“Two terms are enough for any sane person,” Sinnott said in an email publicizing his decision.
He also cited the city’s contentious political atmosphere as a reason for ending his council career at this four-year term’s end in December.
Short-term residential rentals, the rising sea level, dogs on the beach and personnel issues at City Hall were among the concerns causing divisiveness, he said in an interview Monday, July 2.
“All kinds of things that have come before the council have been very controversial,” he said. “For whatever reason, the community has been very polarized and it’s been difficult.
“My approach has always been — if you identify a problem, you bring all the parties together and you stay until you reach a consensus or a compromise solution, and I don’t think that’s been taking place very much recently.”
Sinnott said, that to encourage participation in the upcoming election, he chose to make his announcement in advance of the upcoming period for candidacy nominations.
Elected to his first term in 2010, Sinnott served as mayor in 2013 and 2017 when he was selected for the post by fellow council members.
During his two terms, he, in conjunction with fellow council members, has notched numerous accomplishments, including the installation of a new, recently opened civic center, sidewalks throughout the city, the Jimmy Durante Boulevard roundabout, and a walking path to the Grand Avenue bridge.
Other achievements he listed were the connection of city sewers to the San Elijo Joint Powers Authority’s system to the north; the passage of a 1/2-cent fee to help pay for the placement of utilities underground; creation of a new master plan for the Shores Park; establishment of a public arts program; and the initiation of downtown streetscape improvements.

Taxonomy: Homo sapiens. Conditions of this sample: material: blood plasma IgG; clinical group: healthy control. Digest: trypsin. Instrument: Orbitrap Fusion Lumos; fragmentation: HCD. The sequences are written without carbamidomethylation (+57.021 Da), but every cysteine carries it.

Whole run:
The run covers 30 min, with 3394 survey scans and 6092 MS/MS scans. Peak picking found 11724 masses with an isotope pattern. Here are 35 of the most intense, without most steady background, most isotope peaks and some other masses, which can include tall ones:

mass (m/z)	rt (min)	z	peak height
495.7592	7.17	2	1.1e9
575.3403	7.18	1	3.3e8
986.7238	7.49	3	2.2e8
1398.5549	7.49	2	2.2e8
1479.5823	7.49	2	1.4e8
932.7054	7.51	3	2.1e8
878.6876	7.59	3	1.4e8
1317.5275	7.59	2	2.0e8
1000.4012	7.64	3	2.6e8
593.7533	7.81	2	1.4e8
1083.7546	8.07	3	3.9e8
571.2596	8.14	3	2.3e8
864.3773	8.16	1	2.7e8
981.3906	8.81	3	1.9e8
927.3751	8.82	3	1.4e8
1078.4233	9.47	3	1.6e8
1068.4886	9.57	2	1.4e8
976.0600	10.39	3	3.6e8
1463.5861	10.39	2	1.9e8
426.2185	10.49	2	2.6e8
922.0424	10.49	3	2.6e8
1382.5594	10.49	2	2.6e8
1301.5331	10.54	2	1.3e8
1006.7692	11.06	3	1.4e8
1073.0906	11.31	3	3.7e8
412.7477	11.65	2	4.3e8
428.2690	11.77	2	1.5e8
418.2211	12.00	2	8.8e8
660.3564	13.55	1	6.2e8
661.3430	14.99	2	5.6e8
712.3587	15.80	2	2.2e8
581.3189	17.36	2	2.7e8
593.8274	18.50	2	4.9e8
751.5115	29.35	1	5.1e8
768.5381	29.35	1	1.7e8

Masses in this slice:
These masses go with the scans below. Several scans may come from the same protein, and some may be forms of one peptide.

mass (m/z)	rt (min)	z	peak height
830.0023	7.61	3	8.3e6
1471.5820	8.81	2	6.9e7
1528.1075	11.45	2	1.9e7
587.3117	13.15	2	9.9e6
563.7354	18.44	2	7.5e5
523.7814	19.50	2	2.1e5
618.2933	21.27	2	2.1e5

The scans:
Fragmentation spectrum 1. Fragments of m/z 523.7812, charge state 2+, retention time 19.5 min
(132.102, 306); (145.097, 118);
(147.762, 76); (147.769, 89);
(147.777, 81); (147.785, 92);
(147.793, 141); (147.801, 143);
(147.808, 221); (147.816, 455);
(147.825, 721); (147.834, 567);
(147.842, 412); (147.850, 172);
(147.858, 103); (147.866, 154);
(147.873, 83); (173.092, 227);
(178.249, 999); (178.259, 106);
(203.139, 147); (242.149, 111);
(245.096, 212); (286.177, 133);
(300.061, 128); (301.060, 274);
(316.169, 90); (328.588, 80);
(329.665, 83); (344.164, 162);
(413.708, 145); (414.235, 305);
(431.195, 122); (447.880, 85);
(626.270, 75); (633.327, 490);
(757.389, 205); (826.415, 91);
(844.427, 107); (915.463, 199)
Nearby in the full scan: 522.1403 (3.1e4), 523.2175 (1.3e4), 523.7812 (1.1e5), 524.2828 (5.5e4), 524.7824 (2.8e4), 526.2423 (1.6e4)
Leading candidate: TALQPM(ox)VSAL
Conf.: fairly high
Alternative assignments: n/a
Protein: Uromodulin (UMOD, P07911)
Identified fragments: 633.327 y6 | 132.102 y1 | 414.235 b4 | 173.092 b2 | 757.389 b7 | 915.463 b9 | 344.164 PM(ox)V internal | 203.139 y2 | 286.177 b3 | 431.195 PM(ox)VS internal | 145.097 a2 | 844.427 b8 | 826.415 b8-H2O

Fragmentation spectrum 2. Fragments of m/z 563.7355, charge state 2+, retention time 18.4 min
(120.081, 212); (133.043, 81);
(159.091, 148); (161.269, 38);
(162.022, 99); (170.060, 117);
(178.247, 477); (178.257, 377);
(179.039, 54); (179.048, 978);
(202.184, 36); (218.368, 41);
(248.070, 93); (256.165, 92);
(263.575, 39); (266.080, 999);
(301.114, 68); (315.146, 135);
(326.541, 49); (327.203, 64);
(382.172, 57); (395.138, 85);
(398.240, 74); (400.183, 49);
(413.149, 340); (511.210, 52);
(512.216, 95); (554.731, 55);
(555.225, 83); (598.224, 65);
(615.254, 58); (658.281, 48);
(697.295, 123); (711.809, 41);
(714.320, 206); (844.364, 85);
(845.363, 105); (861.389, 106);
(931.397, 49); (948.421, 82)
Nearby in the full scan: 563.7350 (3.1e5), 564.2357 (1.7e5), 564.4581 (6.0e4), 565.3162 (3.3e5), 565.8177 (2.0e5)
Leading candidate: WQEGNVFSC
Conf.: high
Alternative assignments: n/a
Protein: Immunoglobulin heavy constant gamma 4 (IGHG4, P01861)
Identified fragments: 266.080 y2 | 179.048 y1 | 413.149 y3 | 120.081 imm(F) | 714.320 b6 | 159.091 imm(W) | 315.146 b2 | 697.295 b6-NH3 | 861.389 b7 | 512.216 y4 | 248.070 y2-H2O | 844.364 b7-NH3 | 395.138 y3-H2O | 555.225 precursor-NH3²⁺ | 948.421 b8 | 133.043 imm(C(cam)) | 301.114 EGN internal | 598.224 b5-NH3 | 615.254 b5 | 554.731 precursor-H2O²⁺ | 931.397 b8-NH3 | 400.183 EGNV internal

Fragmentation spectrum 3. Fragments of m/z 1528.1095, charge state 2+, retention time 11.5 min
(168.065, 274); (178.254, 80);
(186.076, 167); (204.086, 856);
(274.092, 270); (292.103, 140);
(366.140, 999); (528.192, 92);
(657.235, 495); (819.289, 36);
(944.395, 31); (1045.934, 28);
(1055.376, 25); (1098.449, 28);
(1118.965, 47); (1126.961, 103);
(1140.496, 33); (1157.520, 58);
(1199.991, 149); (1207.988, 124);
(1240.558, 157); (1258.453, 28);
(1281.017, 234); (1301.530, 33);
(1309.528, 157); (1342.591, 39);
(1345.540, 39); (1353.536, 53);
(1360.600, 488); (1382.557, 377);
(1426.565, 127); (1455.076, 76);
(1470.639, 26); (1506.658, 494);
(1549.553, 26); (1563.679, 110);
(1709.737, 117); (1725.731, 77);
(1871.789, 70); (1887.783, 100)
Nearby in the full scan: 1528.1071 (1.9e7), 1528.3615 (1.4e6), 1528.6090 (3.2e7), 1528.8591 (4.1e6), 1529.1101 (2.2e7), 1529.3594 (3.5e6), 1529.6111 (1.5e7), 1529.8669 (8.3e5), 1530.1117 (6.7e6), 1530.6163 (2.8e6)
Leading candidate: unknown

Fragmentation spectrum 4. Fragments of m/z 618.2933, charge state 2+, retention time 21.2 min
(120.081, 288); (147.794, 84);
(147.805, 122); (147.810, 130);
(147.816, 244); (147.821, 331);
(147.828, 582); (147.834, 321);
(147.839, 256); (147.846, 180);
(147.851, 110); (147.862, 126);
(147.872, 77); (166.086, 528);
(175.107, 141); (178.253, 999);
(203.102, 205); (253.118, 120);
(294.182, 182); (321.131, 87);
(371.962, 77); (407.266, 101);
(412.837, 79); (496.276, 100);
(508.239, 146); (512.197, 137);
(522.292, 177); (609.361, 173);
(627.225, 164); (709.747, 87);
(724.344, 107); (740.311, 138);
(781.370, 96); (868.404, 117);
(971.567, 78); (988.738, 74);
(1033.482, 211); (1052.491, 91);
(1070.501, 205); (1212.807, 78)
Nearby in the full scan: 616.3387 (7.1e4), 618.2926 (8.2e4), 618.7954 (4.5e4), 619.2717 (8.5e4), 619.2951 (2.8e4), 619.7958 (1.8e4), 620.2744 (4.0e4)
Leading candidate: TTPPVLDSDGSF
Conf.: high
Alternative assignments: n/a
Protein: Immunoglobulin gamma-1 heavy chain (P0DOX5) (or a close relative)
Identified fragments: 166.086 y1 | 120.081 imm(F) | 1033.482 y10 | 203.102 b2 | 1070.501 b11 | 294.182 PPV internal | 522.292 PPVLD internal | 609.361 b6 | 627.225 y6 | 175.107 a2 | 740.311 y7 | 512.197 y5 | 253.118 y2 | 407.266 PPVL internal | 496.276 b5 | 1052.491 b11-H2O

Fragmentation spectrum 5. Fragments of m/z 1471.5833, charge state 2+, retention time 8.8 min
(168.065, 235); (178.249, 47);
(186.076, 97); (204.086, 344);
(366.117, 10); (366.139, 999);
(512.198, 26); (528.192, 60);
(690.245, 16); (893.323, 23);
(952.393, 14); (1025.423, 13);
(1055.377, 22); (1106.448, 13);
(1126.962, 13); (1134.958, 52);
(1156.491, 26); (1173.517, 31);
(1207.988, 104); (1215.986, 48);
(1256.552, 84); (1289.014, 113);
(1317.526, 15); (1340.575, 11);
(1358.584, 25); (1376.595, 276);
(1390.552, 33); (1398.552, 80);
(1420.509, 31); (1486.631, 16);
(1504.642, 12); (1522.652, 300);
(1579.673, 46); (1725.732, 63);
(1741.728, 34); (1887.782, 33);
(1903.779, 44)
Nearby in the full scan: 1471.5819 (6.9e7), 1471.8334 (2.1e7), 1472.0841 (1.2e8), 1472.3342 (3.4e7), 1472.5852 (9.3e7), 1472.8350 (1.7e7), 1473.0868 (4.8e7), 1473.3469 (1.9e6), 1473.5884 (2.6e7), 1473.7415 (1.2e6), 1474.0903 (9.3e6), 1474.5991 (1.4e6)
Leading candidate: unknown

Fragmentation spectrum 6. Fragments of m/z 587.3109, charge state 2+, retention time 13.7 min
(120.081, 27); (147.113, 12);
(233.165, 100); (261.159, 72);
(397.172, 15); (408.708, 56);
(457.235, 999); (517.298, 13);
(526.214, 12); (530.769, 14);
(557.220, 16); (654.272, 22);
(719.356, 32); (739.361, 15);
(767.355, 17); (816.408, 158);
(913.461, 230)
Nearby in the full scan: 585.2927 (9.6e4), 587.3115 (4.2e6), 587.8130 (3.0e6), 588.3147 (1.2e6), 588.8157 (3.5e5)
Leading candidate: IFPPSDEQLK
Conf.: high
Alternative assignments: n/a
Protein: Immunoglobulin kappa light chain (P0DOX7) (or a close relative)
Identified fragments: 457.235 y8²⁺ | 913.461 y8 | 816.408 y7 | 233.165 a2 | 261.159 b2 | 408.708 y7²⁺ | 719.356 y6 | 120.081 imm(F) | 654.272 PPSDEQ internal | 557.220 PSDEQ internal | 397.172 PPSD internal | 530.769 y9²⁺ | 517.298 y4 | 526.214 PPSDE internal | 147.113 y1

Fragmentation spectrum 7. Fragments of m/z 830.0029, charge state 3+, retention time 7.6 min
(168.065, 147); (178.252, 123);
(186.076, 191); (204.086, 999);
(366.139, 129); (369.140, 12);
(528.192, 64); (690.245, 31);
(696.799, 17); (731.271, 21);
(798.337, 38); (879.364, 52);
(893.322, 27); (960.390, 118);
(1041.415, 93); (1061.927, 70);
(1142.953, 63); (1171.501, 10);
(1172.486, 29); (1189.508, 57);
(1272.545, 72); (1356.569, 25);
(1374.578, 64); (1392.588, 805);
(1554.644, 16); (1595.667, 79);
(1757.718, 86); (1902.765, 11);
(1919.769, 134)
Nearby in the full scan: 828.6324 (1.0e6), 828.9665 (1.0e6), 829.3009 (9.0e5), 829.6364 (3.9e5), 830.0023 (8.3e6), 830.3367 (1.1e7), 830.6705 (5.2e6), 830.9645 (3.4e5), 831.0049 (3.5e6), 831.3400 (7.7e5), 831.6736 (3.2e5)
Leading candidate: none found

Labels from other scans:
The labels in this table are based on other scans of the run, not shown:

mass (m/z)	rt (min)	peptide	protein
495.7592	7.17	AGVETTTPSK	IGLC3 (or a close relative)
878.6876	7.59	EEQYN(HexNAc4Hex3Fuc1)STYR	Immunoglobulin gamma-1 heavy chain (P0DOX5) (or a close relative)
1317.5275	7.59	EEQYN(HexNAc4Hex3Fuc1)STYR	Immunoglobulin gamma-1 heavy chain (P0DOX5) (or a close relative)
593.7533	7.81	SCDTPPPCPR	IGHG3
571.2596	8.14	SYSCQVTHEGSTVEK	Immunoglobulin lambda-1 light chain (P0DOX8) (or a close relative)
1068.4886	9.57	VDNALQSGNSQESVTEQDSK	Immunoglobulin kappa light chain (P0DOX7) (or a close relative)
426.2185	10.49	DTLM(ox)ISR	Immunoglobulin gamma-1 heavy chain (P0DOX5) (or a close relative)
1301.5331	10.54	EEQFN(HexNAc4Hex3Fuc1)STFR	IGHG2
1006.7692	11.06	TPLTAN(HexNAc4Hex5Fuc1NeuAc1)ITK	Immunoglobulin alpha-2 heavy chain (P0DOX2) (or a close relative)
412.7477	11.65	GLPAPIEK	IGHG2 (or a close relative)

“I’m very proud of the civic center,” Sinnott said. “We worked really hard on that. ... That’s going to be a really great asset for the community.
He also said he found satisfaction from the effort put into strengthening the city’s finance committee and ensuring the municipal government’s fiscal health.
Among numerous duties during his tenure, Sinnott has served as the council’s representative on the San Diego Association of Governments’ Board of Directors. This year, Sinnott is chairman of the group, a coalition of representatives from the region’s 18 cities, the county and other government agencies.
“This last year as the chair has been very positive and it’s been a period when SANDAG has been going through change,” he said. “I’m proud of my representation on SANDAG and how I took a leadership role there.”
A native San Diegan, Sinnott attended San Diego High downtown and graduated from Pomona College in 1967.
He became a commissioned officer in the Navy and served one tour aboard the USS Bon Homme Richard in Vietnam and another as an instructor at the Fleet Training Center in San Diego.
In 1972, Sinnott began working for San Diego Gas & Electric, while earning a master’s degree in business administration from SDSU.
Sinnott left SDG&E in 1994 to form his own management consulting business. He moved to Del Mar in 1976 with his wife and they raised two children.
With six months left as a council representative, Sinnott still has more issues to tackle. He has not decided what other activities he might pursue when his council career is over, but is sure there will be plenty of opportunities.
“I think two terms for eight years is a good length of time to be doing this kind of work, so it’s probably time for me to do other things,” he said.